A Weblog Dedicated to the Discussion of the Christian Faith and 21st Century Life

A Weblog Dedicated to the Discussion of the Christian Faith and 21st Century Life
I do not seek to understand that I may believe, but I believe in order to understand. For this also I believe, –that unless I believed, I should not understand.-- St. Anselm of Canterbury (1033-1109)

Monday, November 15, 2010

John Wesley on Predestination

There was much in the theology of John Calvin that Wesley appreciated and agreed with. He wrote that on justification he and Calvin were but a "hair's breadth" away on the doctrine. Wesley also liked much of Calvin's doctrine of the Holy Spirit (He thought Luther's account of the Spirit was "stunted").

But when it came to the Calvinist understanding of predestination, Wesley pounded the pulpit expressing himself in no uncertain terms. Even though he published an essay entitled, "Predestination Calmly Considered," there was nothing gentle about Wesley's response. In his sermon "Free Grace," Wesley referred to the Calvinist view that God has assigned some to hell as portraying "God as worse than the devil." Like Calvin, Wesley believed that God is the one who takes the initiative to offer salvation. Without grace salvation is impossible. But, unlike Calvin, the offer is made to all, and all persons, through God's prevenient grace, have the opportunity to respond. Divine grace is necessary for saving faith, but such grace can be resisted by the individual.
Father John's problems with Calvin's "double-predestination" can be summarized in a three-fold manner: First, it is a rejection of free will. Thus, our seeming choices are not choices at all; it is simply smoke and mirrors.

Second, it raises serious questions about the justice of God, who holds persons accountable for something they cannot choose in the first place. It is tantamount to a parent insisting her child spill his juice on the carpet and then punishing him for it.

Third, it undermines the motivation for Christian discipleship and mission. Why go into the world and preach the gospel if it has already been determined who is saved and who is condemned? The Calvinist response that we should preach the gospel because Christ commands it, still does not deal with the truth that those chosen for life will accept it, whether we preach or not, and those assigned to perdition will reject the message, whether we proclaim it or not; the decrees of God, after all, will not be falsified.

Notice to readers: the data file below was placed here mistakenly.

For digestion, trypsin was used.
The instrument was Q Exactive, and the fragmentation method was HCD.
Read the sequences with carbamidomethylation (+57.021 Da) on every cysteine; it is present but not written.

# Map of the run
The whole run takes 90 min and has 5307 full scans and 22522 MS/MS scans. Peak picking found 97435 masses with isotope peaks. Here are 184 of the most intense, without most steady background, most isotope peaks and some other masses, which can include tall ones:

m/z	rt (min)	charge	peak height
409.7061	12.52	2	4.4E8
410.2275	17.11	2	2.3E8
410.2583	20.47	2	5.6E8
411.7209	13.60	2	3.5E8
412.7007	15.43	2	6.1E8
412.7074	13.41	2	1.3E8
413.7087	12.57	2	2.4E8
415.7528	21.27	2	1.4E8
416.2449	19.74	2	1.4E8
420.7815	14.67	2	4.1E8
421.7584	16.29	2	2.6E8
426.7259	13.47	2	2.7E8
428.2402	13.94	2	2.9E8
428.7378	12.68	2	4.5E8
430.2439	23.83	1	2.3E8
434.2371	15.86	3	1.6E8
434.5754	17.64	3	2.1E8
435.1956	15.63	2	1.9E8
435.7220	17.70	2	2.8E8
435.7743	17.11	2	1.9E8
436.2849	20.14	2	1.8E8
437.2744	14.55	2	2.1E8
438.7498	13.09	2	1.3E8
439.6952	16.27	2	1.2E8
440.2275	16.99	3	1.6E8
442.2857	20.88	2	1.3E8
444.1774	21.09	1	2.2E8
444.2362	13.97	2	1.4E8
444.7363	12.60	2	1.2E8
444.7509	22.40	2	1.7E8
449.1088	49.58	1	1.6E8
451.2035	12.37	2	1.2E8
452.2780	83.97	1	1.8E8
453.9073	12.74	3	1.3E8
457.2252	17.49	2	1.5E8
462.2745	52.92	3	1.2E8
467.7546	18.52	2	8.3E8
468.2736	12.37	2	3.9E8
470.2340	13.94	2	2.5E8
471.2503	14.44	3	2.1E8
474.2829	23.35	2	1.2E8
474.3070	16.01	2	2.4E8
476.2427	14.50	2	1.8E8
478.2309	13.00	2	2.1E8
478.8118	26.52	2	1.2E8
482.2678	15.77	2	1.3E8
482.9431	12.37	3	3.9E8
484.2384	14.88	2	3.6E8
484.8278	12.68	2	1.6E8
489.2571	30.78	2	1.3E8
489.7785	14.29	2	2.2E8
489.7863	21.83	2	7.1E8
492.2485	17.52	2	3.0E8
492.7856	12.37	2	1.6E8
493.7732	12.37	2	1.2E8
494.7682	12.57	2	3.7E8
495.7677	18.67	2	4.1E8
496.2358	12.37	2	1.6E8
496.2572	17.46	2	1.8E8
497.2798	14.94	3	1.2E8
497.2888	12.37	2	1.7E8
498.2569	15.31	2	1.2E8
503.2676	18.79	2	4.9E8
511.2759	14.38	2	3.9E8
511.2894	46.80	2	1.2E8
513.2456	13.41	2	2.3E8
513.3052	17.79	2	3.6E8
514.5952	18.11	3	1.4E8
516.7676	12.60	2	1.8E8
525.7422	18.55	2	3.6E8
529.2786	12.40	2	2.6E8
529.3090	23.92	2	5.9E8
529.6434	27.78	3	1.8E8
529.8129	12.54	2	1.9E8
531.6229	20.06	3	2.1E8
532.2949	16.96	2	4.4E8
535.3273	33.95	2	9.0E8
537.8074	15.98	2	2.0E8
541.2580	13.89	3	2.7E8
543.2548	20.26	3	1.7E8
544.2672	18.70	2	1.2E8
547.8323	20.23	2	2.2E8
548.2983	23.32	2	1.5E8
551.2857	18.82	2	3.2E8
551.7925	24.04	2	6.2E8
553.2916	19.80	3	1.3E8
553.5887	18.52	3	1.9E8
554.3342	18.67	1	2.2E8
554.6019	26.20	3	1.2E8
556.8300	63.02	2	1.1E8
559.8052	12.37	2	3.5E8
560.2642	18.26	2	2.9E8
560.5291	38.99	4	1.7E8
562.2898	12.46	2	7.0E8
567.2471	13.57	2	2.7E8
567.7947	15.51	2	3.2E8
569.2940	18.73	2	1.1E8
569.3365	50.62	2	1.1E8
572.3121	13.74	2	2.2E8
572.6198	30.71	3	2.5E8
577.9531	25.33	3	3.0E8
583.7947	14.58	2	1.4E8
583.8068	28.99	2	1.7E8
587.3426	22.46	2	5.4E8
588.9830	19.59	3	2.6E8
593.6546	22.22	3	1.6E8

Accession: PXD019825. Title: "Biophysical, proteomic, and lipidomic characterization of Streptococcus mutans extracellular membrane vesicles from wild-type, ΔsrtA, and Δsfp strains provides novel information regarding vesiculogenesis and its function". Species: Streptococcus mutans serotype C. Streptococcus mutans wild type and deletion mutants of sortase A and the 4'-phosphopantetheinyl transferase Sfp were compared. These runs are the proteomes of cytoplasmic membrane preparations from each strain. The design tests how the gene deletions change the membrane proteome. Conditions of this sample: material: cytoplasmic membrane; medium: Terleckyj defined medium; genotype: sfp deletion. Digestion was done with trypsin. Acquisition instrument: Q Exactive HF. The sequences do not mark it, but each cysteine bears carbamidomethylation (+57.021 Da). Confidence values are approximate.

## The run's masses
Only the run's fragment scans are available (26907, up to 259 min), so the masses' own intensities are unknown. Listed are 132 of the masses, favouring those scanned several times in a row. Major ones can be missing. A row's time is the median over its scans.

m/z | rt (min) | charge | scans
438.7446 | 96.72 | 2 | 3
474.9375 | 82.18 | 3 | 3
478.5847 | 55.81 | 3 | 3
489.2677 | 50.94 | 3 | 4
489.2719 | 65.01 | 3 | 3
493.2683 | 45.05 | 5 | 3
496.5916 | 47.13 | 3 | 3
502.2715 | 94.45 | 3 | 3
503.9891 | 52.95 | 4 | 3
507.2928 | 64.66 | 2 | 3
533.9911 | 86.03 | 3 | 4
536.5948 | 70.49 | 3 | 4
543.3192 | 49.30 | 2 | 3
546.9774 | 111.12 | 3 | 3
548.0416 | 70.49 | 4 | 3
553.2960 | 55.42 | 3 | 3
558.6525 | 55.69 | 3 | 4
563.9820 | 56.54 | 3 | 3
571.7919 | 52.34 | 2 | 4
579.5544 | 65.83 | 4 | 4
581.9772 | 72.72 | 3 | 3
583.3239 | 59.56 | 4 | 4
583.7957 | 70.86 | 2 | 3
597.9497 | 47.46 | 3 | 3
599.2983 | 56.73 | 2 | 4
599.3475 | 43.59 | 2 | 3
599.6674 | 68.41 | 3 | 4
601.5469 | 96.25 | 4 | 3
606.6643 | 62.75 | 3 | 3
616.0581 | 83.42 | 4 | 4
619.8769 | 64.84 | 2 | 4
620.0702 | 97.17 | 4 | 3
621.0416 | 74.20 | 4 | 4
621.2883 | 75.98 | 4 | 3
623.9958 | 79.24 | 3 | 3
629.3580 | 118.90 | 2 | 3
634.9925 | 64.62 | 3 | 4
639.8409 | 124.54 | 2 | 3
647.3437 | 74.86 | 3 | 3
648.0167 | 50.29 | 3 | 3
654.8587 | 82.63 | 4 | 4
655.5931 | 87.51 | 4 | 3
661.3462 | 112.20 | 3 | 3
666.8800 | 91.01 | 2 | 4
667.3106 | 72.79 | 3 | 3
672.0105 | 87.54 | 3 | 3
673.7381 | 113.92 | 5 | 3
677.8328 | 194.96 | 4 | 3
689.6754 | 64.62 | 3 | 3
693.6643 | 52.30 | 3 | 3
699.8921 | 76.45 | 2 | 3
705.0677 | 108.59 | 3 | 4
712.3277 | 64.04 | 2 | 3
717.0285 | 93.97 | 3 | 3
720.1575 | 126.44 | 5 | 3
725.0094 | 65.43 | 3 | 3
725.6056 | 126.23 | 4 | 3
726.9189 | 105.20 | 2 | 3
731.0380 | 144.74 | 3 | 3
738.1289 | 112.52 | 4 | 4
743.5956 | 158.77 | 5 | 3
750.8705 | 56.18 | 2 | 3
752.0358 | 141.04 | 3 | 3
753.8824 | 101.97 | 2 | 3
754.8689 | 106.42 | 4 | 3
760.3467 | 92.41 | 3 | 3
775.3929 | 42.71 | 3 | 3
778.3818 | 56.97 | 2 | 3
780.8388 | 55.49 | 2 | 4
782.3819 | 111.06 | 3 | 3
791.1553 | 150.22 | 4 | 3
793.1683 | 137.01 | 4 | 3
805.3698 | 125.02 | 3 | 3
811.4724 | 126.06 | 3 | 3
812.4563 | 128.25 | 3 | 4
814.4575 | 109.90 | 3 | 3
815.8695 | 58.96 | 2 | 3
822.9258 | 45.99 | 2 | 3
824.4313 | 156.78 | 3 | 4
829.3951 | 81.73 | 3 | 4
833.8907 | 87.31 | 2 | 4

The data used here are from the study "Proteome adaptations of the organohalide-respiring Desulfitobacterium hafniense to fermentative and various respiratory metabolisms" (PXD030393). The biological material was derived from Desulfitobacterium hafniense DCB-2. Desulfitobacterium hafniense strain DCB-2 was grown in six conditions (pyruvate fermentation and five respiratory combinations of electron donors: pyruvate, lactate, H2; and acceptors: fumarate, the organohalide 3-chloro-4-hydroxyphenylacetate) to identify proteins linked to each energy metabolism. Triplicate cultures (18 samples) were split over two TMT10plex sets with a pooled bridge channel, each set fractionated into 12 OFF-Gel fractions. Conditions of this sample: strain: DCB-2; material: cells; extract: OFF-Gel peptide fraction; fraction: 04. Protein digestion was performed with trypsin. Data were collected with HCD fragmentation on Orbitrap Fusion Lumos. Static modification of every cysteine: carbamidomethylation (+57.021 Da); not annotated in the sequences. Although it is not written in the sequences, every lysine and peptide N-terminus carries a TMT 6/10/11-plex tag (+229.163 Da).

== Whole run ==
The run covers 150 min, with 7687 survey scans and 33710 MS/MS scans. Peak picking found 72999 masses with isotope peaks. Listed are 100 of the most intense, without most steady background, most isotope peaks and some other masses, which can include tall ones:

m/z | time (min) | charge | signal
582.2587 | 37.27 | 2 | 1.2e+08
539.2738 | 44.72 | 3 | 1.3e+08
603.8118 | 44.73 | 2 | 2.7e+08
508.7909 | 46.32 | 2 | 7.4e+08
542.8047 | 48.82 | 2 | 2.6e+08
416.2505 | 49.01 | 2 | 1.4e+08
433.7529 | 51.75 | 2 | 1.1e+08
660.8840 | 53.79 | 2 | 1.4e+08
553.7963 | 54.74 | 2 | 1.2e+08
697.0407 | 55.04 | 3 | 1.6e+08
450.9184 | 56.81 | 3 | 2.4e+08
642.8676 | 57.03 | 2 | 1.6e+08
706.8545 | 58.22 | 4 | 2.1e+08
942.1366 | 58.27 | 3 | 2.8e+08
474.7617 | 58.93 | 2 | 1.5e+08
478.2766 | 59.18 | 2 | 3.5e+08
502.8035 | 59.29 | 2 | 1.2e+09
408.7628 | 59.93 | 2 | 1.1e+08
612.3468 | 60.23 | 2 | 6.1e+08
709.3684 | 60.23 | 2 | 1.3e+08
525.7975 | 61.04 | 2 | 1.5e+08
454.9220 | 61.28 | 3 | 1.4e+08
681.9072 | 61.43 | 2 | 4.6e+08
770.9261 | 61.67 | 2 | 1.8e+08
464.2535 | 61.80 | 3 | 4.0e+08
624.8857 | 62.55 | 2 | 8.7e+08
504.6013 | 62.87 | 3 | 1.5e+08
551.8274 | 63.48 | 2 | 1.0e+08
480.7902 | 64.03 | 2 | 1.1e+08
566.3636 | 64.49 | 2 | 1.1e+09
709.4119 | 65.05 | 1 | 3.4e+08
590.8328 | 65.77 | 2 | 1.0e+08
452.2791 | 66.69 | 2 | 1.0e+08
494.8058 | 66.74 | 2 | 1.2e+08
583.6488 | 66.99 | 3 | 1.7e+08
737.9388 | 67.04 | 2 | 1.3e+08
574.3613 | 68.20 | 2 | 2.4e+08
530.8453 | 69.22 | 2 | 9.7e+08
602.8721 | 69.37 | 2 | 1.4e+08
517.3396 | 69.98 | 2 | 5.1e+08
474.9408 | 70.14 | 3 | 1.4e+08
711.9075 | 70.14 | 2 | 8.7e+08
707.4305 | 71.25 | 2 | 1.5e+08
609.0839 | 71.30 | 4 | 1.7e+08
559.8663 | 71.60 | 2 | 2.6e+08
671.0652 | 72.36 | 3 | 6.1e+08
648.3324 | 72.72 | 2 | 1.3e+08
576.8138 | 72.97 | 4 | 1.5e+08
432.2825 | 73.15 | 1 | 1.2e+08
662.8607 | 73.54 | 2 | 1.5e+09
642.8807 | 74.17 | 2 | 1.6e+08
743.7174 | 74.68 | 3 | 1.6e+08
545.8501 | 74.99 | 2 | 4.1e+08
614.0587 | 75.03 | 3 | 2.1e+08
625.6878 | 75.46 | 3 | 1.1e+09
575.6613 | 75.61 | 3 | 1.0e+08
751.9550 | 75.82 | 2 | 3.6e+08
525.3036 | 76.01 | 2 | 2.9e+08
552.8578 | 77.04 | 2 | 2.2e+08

Wesley quotes 2 Peter 3:9: "The Lord is not willing that any should perish, but that all should come to repentance." For Wesley, the Calvinist doctrine of predestination is contrary to the testimony of Scripture that God offers the invitation to all and that all are able to accept it.


Randy Olds said...

I've read Wesley's "Free Grace" several times and Wesley doesn't pull too many punches, even going so far as to call the predestination aspect of Calvinism "a plague". I've read elsewhere (I don't remember where) however, that without the doctrine of Prevenient Grace that he would have had no choice but to become a Calvinist himself. Thank God for Prevenient Grace!

Bruce said...

Randy, Prevenient Grace is based in the Bible. Scripture teaches us of God who desires to save and intvites people to join in the kingdom. The double predestination god is much more akin to the poor Islamic version of Allah. Human beings are not valued. My Prysby friends say that we torture the doctrine of predestination to arrive at our criticisms. Of course they nothing wrong with calling United Methodists semi-palagin.

Dim Lamp said...

Although I'm not a Calvinist nor a believer in double predestination; I believe there is evidence of what some Lutherans refer to as single predestination. Check out, e.g. biblical texts such as Psalm 139 and John 15:16.

Bill B. said...

For the majority of my Christian life, I agreed w/Wesley on the doctrine of election. But studying further and sitting under the teaching of a theologian, I've changed my view to one that's in agreement w/Calvin's. The arguments against Calvin's view of election are usually because of a failure to understand that view. People are always free to believe in Christ; however, the problem is that they freely do exactly what they want to do which is sin and they/we do it with a vengeance. So unless God unilaterally intervenes in our lives to take away the stone heart and give us a heart of flesh, we will go our sweet way freely and happily. The notion of Prevenient Grace simply cannot be found in the Scripture. It's a nice philosophical way to explain what is happening but it is not theological.